I have emotions and feelings (properties of my mind with a complicated causal explanation): I would feel bad if I did not try to save her; I do not wish to feel bad, therefore I would try. Death comes to us all, and holds no terror for me.
9) Suppose you travel back in time to the United Kingdom, when slavery is still legal! You meet William Wilberforce. He says that he has been battling slavery hard for 20 years, on the basis of Christian convictions, but that today he wants to let you try it in his place. On atheism, on what rational grounds could you try to persuade them? (If they say yes, ask them if they are pro-life and what they have done to support the pro-life movement)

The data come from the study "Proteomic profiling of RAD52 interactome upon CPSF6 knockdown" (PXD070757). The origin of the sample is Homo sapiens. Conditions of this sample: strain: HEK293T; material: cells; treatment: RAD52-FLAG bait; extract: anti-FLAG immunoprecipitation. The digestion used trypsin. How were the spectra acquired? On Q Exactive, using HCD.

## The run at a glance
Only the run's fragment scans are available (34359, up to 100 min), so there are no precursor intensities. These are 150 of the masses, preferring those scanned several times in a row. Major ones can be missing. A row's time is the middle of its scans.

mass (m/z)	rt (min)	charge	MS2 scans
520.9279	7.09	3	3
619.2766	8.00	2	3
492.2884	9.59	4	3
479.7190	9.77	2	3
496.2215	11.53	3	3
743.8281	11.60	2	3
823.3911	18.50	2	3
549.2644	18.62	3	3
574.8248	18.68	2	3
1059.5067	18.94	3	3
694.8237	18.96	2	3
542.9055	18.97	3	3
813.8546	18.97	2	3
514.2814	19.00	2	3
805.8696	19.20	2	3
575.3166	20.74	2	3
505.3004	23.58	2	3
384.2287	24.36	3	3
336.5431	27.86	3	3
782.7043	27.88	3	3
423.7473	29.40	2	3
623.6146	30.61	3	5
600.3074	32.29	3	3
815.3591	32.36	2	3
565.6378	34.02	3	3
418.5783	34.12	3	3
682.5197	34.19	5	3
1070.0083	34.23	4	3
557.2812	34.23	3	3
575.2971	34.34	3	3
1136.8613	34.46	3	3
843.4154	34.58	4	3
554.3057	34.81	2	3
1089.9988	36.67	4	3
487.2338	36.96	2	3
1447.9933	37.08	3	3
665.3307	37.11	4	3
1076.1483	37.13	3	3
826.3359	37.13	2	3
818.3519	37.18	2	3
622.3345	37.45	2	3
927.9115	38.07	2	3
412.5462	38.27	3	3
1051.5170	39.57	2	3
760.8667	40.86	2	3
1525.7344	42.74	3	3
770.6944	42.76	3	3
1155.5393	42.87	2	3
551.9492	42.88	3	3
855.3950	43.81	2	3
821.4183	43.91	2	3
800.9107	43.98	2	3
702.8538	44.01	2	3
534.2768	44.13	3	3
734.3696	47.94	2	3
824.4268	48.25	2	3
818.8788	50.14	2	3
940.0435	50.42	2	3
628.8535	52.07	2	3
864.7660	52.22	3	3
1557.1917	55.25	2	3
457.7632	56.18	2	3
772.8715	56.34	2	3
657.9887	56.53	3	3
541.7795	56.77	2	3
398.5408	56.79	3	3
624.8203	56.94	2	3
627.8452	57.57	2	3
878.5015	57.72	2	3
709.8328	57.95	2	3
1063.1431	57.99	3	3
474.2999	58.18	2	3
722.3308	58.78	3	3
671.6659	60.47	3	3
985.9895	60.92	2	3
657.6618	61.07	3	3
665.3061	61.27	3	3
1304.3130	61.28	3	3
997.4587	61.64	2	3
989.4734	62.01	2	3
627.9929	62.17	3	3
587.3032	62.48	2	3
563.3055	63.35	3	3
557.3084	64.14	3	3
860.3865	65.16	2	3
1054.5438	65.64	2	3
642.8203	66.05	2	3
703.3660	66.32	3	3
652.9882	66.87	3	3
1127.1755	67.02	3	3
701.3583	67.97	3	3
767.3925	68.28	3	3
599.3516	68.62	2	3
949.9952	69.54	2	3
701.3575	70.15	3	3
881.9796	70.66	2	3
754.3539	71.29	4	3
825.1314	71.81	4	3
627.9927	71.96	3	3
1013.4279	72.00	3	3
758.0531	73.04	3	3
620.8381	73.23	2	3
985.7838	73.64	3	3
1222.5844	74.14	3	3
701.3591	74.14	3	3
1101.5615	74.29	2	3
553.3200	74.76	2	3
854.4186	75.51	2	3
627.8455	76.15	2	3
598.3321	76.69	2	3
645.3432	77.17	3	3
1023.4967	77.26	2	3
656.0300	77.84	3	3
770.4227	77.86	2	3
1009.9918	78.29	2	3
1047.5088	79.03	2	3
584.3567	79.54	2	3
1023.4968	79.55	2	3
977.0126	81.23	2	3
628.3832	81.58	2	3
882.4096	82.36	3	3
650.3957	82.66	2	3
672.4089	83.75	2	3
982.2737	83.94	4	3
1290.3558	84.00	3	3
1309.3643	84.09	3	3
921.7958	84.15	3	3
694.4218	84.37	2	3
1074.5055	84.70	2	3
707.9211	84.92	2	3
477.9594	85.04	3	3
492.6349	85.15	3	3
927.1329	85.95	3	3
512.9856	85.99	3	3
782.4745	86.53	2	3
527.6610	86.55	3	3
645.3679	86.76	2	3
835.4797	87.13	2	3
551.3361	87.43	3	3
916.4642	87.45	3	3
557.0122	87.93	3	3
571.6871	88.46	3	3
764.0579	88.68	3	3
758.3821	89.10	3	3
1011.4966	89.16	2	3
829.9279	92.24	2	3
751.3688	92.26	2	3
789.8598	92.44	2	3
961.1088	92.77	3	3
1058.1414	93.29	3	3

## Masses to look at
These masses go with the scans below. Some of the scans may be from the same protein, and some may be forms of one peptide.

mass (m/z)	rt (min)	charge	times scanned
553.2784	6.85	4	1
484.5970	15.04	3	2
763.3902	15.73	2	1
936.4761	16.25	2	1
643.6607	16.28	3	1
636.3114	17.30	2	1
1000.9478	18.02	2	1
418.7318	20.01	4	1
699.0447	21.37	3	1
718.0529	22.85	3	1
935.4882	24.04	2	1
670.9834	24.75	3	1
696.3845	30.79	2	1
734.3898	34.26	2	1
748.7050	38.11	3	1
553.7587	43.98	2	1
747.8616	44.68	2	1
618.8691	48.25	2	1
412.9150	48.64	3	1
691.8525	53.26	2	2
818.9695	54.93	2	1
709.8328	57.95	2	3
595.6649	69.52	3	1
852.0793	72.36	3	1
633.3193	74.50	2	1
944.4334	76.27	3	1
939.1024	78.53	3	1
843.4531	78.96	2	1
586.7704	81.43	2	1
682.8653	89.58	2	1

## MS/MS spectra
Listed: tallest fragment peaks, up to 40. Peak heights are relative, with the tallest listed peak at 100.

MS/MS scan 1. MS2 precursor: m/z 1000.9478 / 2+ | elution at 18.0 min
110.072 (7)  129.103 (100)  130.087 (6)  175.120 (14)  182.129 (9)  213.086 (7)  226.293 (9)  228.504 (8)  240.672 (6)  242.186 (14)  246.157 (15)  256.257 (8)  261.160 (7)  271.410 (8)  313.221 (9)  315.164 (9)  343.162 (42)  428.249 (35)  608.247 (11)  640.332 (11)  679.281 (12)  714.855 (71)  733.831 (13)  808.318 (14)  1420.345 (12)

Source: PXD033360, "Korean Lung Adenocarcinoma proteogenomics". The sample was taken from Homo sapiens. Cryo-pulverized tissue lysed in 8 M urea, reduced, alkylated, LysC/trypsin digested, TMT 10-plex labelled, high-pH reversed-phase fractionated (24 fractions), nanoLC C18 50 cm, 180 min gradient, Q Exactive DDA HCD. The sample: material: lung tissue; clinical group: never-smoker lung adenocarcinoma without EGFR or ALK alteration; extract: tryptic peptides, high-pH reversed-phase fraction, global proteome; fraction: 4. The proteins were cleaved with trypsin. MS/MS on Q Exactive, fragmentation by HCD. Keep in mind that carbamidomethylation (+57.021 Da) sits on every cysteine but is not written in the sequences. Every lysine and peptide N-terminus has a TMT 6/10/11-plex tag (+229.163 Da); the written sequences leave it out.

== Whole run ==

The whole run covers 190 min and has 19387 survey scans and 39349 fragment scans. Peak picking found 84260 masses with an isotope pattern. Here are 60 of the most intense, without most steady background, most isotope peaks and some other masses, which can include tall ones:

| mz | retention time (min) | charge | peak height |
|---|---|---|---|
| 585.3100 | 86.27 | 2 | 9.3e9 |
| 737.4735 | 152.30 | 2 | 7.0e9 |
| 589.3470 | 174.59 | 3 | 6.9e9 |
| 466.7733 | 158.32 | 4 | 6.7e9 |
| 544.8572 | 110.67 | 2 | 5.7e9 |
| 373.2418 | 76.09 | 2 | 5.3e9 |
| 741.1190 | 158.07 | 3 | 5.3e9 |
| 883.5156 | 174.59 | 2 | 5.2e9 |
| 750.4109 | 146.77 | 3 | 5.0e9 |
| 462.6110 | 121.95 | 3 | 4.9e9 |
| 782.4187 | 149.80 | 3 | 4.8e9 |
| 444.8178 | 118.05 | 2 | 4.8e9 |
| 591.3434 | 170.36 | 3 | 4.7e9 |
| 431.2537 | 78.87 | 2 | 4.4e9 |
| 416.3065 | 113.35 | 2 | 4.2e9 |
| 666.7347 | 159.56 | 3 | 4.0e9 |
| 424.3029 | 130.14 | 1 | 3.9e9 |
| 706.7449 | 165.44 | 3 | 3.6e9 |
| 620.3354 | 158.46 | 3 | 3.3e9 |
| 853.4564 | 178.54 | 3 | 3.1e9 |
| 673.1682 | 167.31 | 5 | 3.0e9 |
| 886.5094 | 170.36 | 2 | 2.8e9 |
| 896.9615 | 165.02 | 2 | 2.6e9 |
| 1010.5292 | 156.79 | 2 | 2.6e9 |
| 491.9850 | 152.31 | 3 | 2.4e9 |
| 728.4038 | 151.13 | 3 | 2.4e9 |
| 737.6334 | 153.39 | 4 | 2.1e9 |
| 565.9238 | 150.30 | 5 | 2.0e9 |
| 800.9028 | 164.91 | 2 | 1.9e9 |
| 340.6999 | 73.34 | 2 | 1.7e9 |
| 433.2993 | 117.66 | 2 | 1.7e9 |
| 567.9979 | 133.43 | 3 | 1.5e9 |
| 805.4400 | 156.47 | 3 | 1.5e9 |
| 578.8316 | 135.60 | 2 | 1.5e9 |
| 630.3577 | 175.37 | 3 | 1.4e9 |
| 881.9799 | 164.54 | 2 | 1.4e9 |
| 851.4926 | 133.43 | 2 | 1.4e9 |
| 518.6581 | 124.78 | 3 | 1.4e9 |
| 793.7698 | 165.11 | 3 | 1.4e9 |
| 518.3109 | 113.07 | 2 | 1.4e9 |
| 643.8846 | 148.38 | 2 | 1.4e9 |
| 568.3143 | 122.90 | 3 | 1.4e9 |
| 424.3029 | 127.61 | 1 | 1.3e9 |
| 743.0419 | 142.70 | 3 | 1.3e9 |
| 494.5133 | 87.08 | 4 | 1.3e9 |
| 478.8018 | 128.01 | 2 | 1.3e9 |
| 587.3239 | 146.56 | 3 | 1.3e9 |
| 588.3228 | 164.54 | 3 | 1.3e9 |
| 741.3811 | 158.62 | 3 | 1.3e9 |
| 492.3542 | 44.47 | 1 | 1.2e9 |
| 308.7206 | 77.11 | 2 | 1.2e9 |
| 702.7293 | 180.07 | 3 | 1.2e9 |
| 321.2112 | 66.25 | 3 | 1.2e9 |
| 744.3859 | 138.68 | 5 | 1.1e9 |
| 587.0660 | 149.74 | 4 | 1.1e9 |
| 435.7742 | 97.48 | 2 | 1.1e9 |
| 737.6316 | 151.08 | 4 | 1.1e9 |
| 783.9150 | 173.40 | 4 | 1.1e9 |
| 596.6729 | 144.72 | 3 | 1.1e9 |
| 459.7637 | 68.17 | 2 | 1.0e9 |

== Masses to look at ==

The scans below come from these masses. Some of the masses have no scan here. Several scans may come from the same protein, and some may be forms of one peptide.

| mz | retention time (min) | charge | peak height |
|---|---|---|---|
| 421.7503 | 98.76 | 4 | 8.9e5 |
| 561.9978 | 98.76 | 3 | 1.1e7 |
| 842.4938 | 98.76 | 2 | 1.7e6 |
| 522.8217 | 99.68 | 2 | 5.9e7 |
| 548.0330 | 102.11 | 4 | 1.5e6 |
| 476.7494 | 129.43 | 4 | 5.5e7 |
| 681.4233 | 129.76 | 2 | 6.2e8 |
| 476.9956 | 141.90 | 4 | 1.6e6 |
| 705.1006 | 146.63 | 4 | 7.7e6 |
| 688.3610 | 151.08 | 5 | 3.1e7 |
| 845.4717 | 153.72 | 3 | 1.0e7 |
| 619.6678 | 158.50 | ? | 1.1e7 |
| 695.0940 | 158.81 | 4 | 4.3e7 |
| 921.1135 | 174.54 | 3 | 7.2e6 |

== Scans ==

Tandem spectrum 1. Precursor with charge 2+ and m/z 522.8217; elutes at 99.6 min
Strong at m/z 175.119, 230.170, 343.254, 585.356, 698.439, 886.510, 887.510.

I would find ways of arming the slaves and fomenting a slave revolt, again, because I would want to, not because I think there's some extrinsic reason I ought to. Note that attempts to use Christianityto eradicate chattel slavery were an abject failure; it was only when the material economic conditions made chattel slavery untenable was it exchanged for wage slavery (which in many ways is as bad or worse than chattel slavery). (And I do not consider blastocysts or embryos to be "persons" in the same sense that living, thinking, feeling, self-aware human beings are persons. I just don't care about embryos like I care about people with working brains.)
10) Consider the heat death of the universe, which is the theory that the amount of usable energy is going to run out at some point in the finite future, as it disperses in space. On atheism, what is the ultimate significance of your moral decisions? How does it does it affect your fate, or the fate of anyone else you act on ultimately? What does it matter to you and to the species ultimately whether you act morally or not? (i.e. – how do your good and evil actions change where you and everyone else ends up?)